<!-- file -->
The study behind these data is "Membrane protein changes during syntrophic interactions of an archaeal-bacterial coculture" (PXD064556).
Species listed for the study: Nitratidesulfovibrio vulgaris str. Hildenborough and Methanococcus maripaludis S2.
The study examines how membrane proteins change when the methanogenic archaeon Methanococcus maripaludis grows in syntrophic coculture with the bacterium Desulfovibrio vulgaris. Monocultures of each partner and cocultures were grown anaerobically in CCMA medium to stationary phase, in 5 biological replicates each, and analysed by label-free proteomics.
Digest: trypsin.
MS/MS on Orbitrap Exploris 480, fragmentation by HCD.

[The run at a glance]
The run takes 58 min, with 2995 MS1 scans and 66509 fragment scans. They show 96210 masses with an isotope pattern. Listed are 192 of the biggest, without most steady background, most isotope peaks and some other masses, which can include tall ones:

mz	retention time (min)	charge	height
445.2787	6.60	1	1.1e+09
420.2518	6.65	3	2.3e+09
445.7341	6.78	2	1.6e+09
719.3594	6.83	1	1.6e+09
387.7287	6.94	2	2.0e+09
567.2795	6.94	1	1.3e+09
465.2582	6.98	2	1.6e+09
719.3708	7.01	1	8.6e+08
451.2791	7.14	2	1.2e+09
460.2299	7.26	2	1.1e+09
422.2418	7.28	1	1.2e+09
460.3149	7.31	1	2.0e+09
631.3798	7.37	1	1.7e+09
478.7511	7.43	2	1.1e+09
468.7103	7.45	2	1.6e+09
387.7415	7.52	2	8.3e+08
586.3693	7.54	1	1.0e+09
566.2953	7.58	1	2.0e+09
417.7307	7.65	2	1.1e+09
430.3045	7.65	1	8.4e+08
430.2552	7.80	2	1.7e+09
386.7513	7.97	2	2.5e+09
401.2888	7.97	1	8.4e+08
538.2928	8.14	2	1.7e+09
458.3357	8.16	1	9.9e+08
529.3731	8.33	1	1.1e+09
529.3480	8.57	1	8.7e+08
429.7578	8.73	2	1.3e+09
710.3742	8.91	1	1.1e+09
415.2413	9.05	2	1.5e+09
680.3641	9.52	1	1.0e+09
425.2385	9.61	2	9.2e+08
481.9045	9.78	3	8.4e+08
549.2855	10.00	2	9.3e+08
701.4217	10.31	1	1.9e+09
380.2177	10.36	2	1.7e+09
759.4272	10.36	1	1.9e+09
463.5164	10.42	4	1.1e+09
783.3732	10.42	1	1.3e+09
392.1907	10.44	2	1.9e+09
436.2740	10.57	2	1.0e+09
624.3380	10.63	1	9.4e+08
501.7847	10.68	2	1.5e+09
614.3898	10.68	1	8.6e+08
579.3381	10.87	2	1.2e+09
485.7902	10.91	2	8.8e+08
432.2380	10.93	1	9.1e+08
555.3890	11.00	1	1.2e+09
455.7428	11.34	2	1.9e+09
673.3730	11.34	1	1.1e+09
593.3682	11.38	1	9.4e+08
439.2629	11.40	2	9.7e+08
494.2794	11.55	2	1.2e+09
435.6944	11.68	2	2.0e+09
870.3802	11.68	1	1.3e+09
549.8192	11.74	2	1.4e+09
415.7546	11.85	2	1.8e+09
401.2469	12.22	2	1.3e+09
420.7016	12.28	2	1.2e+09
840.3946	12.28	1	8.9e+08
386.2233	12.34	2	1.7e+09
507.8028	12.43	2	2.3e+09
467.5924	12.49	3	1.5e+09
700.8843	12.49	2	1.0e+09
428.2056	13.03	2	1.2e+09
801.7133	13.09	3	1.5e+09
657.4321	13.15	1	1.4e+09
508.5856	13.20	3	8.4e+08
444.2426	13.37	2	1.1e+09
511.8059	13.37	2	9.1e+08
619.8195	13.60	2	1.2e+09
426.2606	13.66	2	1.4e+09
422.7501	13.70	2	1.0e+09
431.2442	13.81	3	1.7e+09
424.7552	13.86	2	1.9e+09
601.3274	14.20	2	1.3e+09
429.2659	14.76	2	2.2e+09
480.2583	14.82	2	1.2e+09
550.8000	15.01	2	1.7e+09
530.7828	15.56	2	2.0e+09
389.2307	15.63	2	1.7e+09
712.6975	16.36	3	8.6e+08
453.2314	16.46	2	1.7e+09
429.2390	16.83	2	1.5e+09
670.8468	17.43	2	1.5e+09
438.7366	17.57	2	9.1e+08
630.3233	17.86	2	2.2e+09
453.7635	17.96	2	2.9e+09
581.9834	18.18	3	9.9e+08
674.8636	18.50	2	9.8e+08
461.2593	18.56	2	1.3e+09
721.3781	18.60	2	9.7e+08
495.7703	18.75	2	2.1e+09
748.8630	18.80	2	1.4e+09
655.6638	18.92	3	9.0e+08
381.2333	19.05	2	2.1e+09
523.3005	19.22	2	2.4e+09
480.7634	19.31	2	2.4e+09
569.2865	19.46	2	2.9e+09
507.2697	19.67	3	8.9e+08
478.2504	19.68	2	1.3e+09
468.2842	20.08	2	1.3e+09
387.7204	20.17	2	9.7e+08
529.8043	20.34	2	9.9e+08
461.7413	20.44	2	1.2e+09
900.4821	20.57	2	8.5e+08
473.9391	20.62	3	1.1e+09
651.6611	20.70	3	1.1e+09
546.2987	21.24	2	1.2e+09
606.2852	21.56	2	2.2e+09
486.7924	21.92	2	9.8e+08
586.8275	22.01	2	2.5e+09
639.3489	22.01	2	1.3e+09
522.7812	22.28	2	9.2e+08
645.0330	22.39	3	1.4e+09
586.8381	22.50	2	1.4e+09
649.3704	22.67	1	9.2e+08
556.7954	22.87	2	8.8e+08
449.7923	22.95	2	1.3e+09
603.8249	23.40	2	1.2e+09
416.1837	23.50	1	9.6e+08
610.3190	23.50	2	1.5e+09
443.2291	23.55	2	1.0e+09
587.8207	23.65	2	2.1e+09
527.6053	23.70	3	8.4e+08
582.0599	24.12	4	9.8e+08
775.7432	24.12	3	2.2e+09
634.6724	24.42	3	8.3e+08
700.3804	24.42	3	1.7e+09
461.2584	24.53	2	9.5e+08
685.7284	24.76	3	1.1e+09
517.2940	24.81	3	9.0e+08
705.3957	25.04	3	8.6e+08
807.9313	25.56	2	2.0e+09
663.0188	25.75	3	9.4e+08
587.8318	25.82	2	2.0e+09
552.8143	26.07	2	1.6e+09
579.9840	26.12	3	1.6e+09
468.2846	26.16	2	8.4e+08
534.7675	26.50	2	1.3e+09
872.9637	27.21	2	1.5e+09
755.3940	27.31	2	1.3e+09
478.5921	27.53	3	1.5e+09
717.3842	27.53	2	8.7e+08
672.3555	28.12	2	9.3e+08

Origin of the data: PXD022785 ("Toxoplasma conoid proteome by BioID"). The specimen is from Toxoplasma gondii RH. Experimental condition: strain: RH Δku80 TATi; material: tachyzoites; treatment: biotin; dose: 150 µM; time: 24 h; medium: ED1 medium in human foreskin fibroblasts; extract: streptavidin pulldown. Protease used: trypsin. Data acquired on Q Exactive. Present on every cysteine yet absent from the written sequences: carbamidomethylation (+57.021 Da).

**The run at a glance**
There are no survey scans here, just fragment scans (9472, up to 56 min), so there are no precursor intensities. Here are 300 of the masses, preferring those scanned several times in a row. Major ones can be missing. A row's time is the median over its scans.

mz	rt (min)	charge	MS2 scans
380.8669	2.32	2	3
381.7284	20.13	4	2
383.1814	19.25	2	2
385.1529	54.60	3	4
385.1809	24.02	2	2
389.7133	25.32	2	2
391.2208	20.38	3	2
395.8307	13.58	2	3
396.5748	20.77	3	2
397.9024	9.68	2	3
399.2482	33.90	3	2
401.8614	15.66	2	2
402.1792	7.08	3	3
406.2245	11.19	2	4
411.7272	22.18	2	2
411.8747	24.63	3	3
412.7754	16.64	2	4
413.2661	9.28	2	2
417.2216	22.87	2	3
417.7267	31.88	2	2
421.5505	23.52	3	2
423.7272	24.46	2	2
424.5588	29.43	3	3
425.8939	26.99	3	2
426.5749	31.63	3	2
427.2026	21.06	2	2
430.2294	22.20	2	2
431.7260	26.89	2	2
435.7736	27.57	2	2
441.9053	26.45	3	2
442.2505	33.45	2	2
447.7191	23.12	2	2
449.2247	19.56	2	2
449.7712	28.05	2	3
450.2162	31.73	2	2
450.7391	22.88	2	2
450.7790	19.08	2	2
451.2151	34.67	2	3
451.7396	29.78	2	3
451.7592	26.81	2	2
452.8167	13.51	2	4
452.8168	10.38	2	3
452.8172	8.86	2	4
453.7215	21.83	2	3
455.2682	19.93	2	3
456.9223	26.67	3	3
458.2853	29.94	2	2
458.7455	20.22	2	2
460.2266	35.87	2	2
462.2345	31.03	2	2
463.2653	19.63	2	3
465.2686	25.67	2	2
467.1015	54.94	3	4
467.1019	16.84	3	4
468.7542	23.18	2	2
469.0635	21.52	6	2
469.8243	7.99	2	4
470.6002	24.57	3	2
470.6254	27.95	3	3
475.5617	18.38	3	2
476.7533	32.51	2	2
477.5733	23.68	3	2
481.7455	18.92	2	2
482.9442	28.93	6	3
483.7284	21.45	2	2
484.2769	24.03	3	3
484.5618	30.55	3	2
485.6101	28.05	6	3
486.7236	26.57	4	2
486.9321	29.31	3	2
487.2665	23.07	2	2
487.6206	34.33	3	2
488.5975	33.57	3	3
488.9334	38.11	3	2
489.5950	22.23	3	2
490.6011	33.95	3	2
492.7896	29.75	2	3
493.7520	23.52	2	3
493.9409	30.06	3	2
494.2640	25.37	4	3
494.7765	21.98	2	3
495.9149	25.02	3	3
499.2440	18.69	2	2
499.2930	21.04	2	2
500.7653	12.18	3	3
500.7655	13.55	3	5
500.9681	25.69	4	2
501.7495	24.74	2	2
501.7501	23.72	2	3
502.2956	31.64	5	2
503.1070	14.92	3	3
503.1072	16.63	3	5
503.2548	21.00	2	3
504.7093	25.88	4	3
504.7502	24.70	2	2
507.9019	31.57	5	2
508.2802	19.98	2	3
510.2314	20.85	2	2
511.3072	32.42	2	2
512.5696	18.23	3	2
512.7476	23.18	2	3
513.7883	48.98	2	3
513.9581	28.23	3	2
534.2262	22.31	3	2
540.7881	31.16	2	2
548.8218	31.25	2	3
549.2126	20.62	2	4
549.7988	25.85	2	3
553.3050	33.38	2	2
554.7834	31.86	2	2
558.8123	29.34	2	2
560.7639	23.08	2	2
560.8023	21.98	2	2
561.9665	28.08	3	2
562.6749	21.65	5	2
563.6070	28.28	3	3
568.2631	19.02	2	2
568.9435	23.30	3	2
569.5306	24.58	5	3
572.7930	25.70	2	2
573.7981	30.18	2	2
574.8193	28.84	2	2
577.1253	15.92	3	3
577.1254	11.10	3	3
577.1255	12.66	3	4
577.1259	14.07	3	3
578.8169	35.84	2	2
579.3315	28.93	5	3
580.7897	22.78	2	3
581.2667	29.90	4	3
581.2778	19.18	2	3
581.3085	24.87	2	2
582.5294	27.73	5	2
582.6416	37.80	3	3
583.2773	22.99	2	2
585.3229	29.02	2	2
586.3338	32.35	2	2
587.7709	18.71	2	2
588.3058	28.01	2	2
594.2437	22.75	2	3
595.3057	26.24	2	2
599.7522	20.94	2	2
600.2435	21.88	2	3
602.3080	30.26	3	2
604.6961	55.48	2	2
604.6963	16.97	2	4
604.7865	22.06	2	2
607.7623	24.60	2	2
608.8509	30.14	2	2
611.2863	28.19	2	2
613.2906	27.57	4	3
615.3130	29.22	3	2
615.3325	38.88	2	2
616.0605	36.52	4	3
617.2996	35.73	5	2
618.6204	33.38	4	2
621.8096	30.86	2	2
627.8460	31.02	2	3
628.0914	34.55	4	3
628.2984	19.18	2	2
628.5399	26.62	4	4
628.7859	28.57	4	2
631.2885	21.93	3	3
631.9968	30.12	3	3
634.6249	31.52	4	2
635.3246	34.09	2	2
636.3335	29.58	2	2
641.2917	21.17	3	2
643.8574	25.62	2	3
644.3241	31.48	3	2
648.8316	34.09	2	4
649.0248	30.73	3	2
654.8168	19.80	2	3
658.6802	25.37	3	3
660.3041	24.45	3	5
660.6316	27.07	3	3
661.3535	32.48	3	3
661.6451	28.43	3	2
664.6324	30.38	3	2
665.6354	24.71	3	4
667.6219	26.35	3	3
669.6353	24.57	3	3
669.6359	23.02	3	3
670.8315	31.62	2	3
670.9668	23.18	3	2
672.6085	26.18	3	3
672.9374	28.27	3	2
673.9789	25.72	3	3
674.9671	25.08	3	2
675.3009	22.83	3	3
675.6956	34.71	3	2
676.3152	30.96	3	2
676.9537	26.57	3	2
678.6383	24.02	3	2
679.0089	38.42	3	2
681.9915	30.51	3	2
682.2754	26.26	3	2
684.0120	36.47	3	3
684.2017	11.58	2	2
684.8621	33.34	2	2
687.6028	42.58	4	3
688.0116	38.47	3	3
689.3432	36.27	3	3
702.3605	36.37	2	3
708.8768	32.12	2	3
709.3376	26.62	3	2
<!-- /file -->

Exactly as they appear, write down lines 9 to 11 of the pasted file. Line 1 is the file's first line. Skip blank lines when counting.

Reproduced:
445.2787	6.60	1	1.1e+09
420.2518	6.65	3	2.3e+09
445.7341	6.78	2	1.6e+09